Kenwood Press

Serving the communities of Kenwood, Glen Ellen and Oakmont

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Living with Wildlife: 04/15/2016

Spring Fawn? Leave it alone!

Please leave them if they are not in obvious stress.

Spring. Golden poppies shimmer in the green hills among blue lupine and purple vetch. Glorious yellow daffodils scatter along the highways. Beauty abounds, and at Fawn Rescue, fawns become our focus. The exquisite fawn – child of the doe.

A tiny, four-pound fawn curls quietly under a nearby tree as it waits for the doe’s return. It is too fragile and weak to follow the doe, so she leaves it alone while she forages for the nourishing natural browse she must consume to provide rich milk for her baby.

These helpless wild young ones are picked up by concerned humans who do not understand the ways of the wild. “We have an abandoned fawn. The doe left this one alone as it disappeared into the trees with another fawn. She has not come back hours later. Why would a mother do that?” they ask. “Does never abandon their babies,” we respond. “She must separate the siblings to protect them from predators. A newborn fawn has no discernible odor. This spotted baby lies camouflaged among the weeds. The mother will return to feed it, clean it from top to bottom, move it to a clean bed, then leave once more.” Her constant presence would also attract predators. Fawns are fed three times a day. Early morning, mid-day, then again at dusk. The doe’s rich milk sustains the fawn for many, many hours. Nature’s way.

We ask that you not disturb any fawn lying peacefully and at ease. It is not ill, it is not orphaned, it is not injured. Do not pick it up, although the doe will accept her baby even though it has been touched by humans.

However, if a fawn is seen lying on its side, head thrown back, kicking, thrashing, crying, call us at 931-4550. We will come. Observe the exact location. Give us precise directions. We cannot waste valuable time searching. This baby should not be removed from where it is first observed.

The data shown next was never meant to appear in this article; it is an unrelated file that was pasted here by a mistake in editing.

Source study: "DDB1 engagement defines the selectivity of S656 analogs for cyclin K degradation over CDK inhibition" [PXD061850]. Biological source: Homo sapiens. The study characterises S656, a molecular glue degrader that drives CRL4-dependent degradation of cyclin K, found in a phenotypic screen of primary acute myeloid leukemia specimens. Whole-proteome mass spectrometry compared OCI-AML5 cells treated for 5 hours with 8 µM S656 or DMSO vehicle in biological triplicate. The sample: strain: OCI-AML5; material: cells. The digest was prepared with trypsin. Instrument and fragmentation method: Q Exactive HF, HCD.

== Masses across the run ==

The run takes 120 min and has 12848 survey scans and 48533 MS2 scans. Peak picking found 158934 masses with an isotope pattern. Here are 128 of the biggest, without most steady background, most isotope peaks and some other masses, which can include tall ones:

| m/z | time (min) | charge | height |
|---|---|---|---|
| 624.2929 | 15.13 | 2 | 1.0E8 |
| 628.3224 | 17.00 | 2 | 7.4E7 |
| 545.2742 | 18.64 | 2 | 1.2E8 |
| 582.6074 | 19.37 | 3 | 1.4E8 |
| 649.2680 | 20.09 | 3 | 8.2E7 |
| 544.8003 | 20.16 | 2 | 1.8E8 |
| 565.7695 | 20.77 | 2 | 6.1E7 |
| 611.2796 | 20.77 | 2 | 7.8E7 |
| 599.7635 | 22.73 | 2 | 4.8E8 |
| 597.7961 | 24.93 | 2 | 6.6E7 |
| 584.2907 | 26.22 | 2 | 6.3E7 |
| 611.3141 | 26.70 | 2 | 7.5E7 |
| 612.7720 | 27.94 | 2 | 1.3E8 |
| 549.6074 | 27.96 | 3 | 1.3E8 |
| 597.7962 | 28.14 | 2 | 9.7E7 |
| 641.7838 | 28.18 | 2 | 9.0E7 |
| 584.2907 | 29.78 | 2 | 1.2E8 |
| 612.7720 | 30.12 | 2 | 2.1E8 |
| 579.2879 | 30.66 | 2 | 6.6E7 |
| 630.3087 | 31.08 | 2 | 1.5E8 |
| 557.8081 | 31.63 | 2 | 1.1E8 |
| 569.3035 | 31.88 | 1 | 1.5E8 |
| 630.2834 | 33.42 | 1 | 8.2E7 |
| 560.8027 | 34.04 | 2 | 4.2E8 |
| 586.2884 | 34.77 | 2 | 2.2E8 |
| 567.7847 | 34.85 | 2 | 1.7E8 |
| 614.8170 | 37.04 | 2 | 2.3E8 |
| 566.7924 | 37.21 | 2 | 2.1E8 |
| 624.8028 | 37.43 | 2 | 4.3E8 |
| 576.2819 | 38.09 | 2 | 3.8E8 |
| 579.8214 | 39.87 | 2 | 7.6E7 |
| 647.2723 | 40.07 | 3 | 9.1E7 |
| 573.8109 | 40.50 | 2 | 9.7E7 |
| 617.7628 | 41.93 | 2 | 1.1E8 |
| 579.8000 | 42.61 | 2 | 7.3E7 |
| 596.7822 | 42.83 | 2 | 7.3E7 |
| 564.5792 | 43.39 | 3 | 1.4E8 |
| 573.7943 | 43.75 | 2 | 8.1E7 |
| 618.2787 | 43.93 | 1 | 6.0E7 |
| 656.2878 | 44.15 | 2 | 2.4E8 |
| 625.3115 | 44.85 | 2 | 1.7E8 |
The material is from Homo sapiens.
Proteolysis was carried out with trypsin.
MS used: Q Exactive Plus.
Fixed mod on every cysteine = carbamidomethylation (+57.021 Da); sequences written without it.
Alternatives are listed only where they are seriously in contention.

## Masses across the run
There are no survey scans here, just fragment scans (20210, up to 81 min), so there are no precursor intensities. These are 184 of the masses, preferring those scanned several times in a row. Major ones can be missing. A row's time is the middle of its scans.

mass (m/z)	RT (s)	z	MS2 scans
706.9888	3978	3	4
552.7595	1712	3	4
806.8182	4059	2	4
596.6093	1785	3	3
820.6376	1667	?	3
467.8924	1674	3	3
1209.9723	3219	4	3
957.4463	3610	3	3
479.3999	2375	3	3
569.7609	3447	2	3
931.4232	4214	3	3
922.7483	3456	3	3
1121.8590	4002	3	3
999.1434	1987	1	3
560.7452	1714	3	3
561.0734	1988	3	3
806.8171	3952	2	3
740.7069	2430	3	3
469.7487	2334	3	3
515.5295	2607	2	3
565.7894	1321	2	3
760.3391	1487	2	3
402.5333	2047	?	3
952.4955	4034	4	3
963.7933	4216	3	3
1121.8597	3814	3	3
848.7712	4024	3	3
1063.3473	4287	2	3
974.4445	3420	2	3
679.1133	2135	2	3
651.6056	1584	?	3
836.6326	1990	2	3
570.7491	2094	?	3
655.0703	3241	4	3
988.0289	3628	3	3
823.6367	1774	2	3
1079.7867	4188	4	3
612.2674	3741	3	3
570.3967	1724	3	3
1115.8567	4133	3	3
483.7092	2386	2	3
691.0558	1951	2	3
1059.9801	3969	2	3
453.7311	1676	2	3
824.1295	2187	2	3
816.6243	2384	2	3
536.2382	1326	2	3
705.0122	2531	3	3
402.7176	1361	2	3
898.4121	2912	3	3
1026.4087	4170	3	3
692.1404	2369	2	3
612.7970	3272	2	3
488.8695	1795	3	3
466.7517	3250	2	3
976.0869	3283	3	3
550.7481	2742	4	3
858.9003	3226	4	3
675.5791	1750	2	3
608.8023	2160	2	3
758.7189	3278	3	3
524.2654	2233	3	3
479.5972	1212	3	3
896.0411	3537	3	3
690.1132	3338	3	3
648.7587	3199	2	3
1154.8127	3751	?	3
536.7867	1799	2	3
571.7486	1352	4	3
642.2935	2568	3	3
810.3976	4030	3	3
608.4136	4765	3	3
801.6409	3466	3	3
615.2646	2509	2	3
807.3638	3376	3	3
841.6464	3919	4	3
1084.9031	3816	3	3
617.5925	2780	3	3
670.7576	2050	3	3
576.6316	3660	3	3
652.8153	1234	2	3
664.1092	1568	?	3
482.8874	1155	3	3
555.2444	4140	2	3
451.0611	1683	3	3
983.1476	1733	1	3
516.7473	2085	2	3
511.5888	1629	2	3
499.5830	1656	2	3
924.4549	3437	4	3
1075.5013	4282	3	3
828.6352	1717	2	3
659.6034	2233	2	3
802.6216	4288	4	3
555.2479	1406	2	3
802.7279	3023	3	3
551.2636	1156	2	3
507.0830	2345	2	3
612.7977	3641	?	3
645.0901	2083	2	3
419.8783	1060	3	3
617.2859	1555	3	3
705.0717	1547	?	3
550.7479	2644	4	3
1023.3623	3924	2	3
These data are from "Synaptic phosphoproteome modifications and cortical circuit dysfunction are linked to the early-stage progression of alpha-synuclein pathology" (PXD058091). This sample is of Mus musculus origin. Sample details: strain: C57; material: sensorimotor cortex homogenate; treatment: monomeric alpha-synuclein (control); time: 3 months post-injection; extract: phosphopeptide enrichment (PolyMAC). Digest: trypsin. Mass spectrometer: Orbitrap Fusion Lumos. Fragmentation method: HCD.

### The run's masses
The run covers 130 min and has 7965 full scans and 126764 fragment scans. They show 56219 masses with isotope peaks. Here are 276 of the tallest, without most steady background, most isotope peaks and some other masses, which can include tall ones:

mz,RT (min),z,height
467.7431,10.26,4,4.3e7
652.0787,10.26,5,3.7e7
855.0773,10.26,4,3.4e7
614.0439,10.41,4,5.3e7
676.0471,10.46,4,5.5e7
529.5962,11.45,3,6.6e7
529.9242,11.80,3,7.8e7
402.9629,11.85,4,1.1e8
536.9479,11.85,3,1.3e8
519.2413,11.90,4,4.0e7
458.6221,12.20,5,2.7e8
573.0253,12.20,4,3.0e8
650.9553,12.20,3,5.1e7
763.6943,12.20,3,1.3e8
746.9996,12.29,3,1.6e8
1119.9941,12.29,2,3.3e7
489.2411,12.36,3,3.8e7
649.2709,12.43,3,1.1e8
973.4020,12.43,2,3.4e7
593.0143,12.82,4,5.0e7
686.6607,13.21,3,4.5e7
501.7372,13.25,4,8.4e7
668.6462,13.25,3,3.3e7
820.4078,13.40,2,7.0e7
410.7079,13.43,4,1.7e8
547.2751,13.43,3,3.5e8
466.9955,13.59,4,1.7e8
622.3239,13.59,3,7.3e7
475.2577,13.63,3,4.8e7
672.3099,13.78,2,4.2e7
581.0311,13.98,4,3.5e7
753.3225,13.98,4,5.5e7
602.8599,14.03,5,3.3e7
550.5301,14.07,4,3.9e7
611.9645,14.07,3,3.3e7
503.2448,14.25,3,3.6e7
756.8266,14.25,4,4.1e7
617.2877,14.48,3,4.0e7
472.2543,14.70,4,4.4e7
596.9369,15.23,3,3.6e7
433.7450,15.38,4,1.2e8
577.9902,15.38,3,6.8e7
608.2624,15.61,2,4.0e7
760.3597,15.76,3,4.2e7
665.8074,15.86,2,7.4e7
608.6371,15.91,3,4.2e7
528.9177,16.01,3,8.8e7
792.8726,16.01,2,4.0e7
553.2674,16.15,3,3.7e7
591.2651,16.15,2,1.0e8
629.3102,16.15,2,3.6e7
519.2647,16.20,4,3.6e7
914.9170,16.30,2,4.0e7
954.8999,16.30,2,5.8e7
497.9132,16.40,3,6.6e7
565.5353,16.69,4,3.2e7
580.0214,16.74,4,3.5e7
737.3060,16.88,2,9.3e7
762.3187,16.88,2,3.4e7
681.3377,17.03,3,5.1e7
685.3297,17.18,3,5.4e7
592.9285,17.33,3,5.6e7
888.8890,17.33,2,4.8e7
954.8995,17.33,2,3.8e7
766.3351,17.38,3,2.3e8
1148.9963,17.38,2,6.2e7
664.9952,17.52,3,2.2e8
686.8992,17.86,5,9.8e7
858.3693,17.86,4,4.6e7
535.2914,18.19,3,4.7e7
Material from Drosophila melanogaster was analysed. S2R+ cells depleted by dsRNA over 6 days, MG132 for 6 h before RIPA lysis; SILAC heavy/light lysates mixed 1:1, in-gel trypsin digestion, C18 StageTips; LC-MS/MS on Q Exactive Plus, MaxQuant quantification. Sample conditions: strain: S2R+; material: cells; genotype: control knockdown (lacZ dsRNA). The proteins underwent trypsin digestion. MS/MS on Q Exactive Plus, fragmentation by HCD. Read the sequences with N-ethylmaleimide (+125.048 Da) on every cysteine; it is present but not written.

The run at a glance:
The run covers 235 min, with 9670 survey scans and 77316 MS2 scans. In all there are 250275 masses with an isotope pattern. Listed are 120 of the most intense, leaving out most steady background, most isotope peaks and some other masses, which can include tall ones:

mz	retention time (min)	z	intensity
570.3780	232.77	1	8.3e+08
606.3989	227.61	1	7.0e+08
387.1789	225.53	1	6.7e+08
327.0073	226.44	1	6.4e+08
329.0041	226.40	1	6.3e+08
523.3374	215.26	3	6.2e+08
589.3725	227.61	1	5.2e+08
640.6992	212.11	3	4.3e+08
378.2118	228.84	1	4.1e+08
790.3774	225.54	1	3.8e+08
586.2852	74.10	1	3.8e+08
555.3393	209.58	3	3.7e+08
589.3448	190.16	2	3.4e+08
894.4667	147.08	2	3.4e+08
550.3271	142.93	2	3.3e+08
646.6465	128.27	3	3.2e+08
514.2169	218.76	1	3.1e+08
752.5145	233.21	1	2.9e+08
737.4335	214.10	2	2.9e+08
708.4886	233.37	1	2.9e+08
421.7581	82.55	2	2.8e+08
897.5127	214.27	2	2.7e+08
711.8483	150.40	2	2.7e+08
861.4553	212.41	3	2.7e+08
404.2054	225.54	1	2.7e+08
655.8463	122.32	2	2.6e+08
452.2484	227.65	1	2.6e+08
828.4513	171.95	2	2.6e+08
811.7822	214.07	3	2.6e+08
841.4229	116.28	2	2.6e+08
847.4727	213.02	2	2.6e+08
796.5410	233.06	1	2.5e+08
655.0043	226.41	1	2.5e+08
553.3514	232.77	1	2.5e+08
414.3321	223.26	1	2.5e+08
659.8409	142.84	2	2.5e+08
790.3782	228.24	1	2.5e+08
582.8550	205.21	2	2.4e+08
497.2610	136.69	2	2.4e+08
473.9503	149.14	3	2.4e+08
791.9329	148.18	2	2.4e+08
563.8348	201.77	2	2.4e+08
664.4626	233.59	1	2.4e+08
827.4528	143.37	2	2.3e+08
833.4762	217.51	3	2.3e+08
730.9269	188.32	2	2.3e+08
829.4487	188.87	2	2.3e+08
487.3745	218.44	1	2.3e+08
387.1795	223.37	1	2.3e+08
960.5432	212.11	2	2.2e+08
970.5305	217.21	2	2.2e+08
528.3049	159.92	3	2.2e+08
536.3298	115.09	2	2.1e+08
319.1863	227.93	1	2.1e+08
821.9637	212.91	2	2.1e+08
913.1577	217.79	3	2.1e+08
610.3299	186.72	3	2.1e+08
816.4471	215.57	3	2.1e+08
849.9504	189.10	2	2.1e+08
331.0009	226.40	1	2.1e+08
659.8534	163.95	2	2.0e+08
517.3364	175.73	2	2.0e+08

But if a fawn is seen standing by the roadside, it would not be there alone. A thriving fawn soon follows the doe in search of water and lush browse. The doe is nearby although you may not see her. A deer does not have any concept that a car can kill. Do not put the fawn in your car. Pick it up, hooves facing out, and place it back off the road about 20 feet, in the shade, then leave. The doe will not appear while any predator is nearby. Yes, we are predators. The human voice, odor, touch are disturbing to all creatures of the wild. Leave them alone. Do not feed it anything. It survives only on a special natural diet. It will die if fed the wrong food. Cow’s milk can kill. We must not rob them of their wildness. We must not chase them from their resting place. Call us if in doubt. Your calls are welcome.

When a needy fawn must be rescued, we evaluate its condition, then take it to a veterinarian if necessary. Once it is stabilized we move it into one of our rural out-shelters where it is fed formula the equivalent of the doe’s milk, plus natural browse. At about four months of age, once fawns are fully weaned and their spots are gone, they no longer need us. The gate is opened to freedom. The orphans are raised as a family and remain as family.

Most fawns come into our care due to human interference (cars, fences, free-ranging dogs, etc.) Therefore, we feel a deep obligation to correct this wrong by restoring them to health and returning them to the wild where they belong.

Before 1989 there was no place for the public to call when a fawn needed help. Fawn Rescue was founded, and, because you care, we thrive. We have just begun!

Marjorie Davis is the Founder of Fawn Rescue and the president of their Board. She lives in Kenwood.

Readers may submit articles of approximately 800 words on topics of local interest for The Guest Editor column. Email Although we intend to print all submissions, we do reserve the right to refuse to publish any article.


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